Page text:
page 915, Murray et al. explain why.
As colon carcinogenesis is accompanied by an increase in the expression of the lipid-dependent protein kinase CβII (PKCβII), the authors reasoned that ω-3 fatty acids might inhibit PKCβII signaling. Analysis of rat colonic epithelia and PKCβII transgenic mice demonstrated that ω-3 fatty acids block PKCβII activation and reduce the pro-carcinogenic effects of PKCβII in vitro and in vivo. PKCβII appears to repress the expression of transforming growth factor β receptor II (TGFβRII), desensitizing cells to the growth-inhibiting effects of TGFβ.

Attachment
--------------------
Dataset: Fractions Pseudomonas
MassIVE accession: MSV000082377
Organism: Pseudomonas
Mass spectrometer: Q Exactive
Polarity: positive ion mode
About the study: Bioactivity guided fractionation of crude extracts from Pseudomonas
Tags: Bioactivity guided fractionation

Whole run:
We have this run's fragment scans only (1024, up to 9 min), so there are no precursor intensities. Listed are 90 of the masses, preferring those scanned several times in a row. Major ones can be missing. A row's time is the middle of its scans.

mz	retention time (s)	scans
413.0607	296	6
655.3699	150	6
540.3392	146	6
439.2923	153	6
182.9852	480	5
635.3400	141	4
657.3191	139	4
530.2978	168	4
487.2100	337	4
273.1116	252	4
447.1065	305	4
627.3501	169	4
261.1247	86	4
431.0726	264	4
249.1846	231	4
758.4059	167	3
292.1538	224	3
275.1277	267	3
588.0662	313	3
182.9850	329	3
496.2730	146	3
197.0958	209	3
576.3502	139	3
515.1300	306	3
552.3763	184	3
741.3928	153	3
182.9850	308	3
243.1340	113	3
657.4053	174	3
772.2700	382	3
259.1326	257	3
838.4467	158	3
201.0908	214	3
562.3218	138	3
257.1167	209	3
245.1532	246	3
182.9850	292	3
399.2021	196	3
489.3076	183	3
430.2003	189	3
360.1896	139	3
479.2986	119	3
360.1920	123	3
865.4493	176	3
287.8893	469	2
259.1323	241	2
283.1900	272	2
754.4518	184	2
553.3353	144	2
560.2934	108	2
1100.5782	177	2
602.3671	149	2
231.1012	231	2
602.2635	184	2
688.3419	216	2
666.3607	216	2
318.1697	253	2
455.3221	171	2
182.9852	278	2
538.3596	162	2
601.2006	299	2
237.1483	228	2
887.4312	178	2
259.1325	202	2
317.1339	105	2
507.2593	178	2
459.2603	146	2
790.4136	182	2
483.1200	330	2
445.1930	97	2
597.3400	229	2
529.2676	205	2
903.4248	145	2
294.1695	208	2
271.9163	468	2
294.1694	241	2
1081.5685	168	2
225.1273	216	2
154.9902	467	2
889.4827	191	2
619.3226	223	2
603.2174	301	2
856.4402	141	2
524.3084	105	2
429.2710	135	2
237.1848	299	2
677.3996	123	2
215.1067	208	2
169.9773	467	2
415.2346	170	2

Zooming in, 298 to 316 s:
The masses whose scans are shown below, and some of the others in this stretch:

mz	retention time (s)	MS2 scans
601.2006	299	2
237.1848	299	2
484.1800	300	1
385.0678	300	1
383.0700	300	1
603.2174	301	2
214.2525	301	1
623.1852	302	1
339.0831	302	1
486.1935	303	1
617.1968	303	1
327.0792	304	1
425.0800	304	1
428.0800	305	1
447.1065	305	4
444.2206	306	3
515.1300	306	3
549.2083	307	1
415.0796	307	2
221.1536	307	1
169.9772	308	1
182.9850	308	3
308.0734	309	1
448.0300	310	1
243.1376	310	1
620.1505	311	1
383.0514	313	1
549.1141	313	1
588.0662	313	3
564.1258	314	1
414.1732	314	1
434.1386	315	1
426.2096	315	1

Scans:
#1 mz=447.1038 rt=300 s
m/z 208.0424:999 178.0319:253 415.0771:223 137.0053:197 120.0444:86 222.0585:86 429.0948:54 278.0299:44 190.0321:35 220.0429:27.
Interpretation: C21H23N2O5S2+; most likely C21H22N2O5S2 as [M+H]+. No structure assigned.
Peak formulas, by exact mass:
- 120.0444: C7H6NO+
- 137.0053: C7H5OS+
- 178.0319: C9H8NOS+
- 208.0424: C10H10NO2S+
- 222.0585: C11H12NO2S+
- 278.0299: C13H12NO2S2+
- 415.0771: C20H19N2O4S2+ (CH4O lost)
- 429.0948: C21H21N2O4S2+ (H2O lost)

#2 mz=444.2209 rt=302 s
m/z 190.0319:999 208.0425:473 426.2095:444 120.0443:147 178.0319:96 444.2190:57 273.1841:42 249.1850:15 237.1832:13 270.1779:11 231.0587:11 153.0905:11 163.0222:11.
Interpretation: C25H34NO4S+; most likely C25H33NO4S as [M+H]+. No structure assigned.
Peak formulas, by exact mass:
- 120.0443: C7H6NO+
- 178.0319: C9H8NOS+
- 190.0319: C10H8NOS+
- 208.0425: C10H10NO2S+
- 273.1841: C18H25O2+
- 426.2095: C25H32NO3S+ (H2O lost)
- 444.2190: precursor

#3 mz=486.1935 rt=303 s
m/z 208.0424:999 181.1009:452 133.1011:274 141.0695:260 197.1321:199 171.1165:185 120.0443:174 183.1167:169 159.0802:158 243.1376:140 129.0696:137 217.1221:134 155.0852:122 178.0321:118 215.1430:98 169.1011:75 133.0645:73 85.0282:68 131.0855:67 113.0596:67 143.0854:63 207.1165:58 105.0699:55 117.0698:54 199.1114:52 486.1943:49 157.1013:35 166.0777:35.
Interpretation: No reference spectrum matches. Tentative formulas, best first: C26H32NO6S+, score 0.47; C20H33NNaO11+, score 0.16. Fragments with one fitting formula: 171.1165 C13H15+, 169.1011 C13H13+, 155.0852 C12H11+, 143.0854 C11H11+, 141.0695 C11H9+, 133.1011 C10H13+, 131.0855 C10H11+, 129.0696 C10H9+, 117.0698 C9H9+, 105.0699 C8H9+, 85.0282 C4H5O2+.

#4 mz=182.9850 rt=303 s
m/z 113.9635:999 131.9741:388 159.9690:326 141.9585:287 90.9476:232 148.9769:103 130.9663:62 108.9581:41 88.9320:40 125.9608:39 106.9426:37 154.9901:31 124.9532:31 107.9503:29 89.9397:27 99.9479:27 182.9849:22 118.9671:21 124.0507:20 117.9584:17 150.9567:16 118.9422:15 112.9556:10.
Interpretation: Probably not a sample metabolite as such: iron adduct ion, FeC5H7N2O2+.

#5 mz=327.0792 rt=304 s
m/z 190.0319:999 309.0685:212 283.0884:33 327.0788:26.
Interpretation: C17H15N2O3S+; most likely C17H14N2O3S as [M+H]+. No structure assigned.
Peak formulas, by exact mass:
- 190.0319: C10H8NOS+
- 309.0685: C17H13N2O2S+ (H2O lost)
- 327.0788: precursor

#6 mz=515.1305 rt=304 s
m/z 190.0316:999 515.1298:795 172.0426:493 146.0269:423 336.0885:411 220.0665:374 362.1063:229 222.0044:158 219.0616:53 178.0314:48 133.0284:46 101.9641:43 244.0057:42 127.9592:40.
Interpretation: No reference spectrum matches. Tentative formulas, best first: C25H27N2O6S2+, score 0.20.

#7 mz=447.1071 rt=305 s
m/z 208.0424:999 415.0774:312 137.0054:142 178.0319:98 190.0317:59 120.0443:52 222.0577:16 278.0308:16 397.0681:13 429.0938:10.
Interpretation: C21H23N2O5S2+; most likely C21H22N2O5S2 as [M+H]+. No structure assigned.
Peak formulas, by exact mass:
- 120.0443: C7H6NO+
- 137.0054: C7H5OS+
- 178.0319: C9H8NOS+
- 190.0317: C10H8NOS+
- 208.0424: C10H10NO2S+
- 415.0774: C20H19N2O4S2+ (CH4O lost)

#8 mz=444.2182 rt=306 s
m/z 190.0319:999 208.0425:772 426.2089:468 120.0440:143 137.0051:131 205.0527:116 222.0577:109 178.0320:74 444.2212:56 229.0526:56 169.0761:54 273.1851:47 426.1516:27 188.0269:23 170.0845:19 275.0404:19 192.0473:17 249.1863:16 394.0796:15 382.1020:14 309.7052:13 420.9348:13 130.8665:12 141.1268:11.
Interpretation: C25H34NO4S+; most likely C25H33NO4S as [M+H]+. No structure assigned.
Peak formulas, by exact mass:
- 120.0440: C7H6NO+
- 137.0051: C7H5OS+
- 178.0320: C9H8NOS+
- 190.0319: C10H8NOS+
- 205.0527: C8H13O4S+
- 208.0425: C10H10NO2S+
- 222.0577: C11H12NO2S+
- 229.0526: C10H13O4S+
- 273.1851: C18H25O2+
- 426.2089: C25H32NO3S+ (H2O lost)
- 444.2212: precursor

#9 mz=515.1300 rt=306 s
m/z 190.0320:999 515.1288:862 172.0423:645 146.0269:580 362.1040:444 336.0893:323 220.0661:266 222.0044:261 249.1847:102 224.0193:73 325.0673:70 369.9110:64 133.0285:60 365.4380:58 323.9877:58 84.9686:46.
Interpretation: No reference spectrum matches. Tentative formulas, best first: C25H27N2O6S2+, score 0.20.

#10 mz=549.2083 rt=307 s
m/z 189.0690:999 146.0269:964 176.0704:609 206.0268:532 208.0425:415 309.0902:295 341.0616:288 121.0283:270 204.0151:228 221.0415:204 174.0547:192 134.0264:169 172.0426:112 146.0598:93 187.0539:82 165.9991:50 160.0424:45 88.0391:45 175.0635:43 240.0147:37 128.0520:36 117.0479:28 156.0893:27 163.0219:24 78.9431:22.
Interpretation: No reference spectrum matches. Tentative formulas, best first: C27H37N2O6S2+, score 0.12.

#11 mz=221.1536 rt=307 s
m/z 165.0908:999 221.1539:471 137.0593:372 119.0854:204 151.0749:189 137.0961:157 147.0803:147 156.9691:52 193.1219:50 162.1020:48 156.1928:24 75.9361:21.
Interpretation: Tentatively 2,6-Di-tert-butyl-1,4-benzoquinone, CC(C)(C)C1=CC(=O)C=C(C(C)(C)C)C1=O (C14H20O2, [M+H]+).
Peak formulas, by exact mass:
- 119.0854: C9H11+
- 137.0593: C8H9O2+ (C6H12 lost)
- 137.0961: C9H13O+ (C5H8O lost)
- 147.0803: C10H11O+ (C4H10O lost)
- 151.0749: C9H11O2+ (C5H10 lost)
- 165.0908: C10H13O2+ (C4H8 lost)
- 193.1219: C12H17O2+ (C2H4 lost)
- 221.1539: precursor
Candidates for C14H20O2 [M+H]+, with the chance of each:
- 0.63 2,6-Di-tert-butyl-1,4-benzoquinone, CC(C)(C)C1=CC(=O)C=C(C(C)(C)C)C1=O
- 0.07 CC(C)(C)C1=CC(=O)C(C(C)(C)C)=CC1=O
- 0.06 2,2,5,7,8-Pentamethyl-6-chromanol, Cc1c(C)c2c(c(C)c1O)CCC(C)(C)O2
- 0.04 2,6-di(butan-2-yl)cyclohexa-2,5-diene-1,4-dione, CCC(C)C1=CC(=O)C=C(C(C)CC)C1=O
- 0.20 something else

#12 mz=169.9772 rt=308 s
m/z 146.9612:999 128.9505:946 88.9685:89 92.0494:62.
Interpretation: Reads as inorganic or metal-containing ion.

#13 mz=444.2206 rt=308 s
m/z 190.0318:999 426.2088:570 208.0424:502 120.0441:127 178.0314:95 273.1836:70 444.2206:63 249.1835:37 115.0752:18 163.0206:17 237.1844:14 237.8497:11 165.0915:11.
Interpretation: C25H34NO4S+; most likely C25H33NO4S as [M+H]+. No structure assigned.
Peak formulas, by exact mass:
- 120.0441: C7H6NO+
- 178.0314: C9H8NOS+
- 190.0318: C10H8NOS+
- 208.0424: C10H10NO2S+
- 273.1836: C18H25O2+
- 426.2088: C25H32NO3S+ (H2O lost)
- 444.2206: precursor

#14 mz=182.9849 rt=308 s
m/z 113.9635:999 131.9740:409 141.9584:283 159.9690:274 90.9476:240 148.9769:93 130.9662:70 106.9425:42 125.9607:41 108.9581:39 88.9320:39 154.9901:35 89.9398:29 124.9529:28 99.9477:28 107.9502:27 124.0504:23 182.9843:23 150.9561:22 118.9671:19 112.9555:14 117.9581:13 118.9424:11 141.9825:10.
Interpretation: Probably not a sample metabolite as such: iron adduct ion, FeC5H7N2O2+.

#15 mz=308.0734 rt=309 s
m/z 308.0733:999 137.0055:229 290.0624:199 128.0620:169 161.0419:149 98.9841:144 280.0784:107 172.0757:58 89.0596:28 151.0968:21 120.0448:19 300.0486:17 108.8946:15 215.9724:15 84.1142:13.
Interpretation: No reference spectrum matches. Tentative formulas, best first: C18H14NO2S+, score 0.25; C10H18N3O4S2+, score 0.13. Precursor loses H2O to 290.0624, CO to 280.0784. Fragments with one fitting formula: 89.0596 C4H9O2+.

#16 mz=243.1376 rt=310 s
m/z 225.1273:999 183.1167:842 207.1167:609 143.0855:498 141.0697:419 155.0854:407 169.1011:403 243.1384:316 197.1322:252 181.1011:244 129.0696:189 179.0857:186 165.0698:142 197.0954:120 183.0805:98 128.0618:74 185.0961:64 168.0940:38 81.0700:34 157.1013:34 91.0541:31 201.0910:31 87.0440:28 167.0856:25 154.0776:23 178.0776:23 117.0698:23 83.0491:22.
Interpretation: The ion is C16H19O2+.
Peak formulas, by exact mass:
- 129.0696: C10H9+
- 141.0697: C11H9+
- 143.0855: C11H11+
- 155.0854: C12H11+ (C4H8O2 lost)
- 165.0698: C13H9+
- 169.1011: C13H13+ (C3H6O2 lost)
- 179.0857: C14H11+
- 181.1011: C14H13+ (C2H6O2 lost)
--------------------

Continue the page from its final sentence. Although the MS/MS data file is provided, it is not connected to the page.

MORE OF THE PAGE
The results suggest that ω-3 fatty acids inhibit PKCβII, thus relieving the inhibition of TGFβRII expression. This renders colon epithelial cells sensitive to TGFβ, and prevents or reverses the hyperproliferative state that leads to colon cancer. Dietary ω-3 fatty acids are also associated with preventing prostate and breast cancer and some neurological conditions, suggesting that PKCβII may be a promising target for multiple chemoprevention strategies. ▪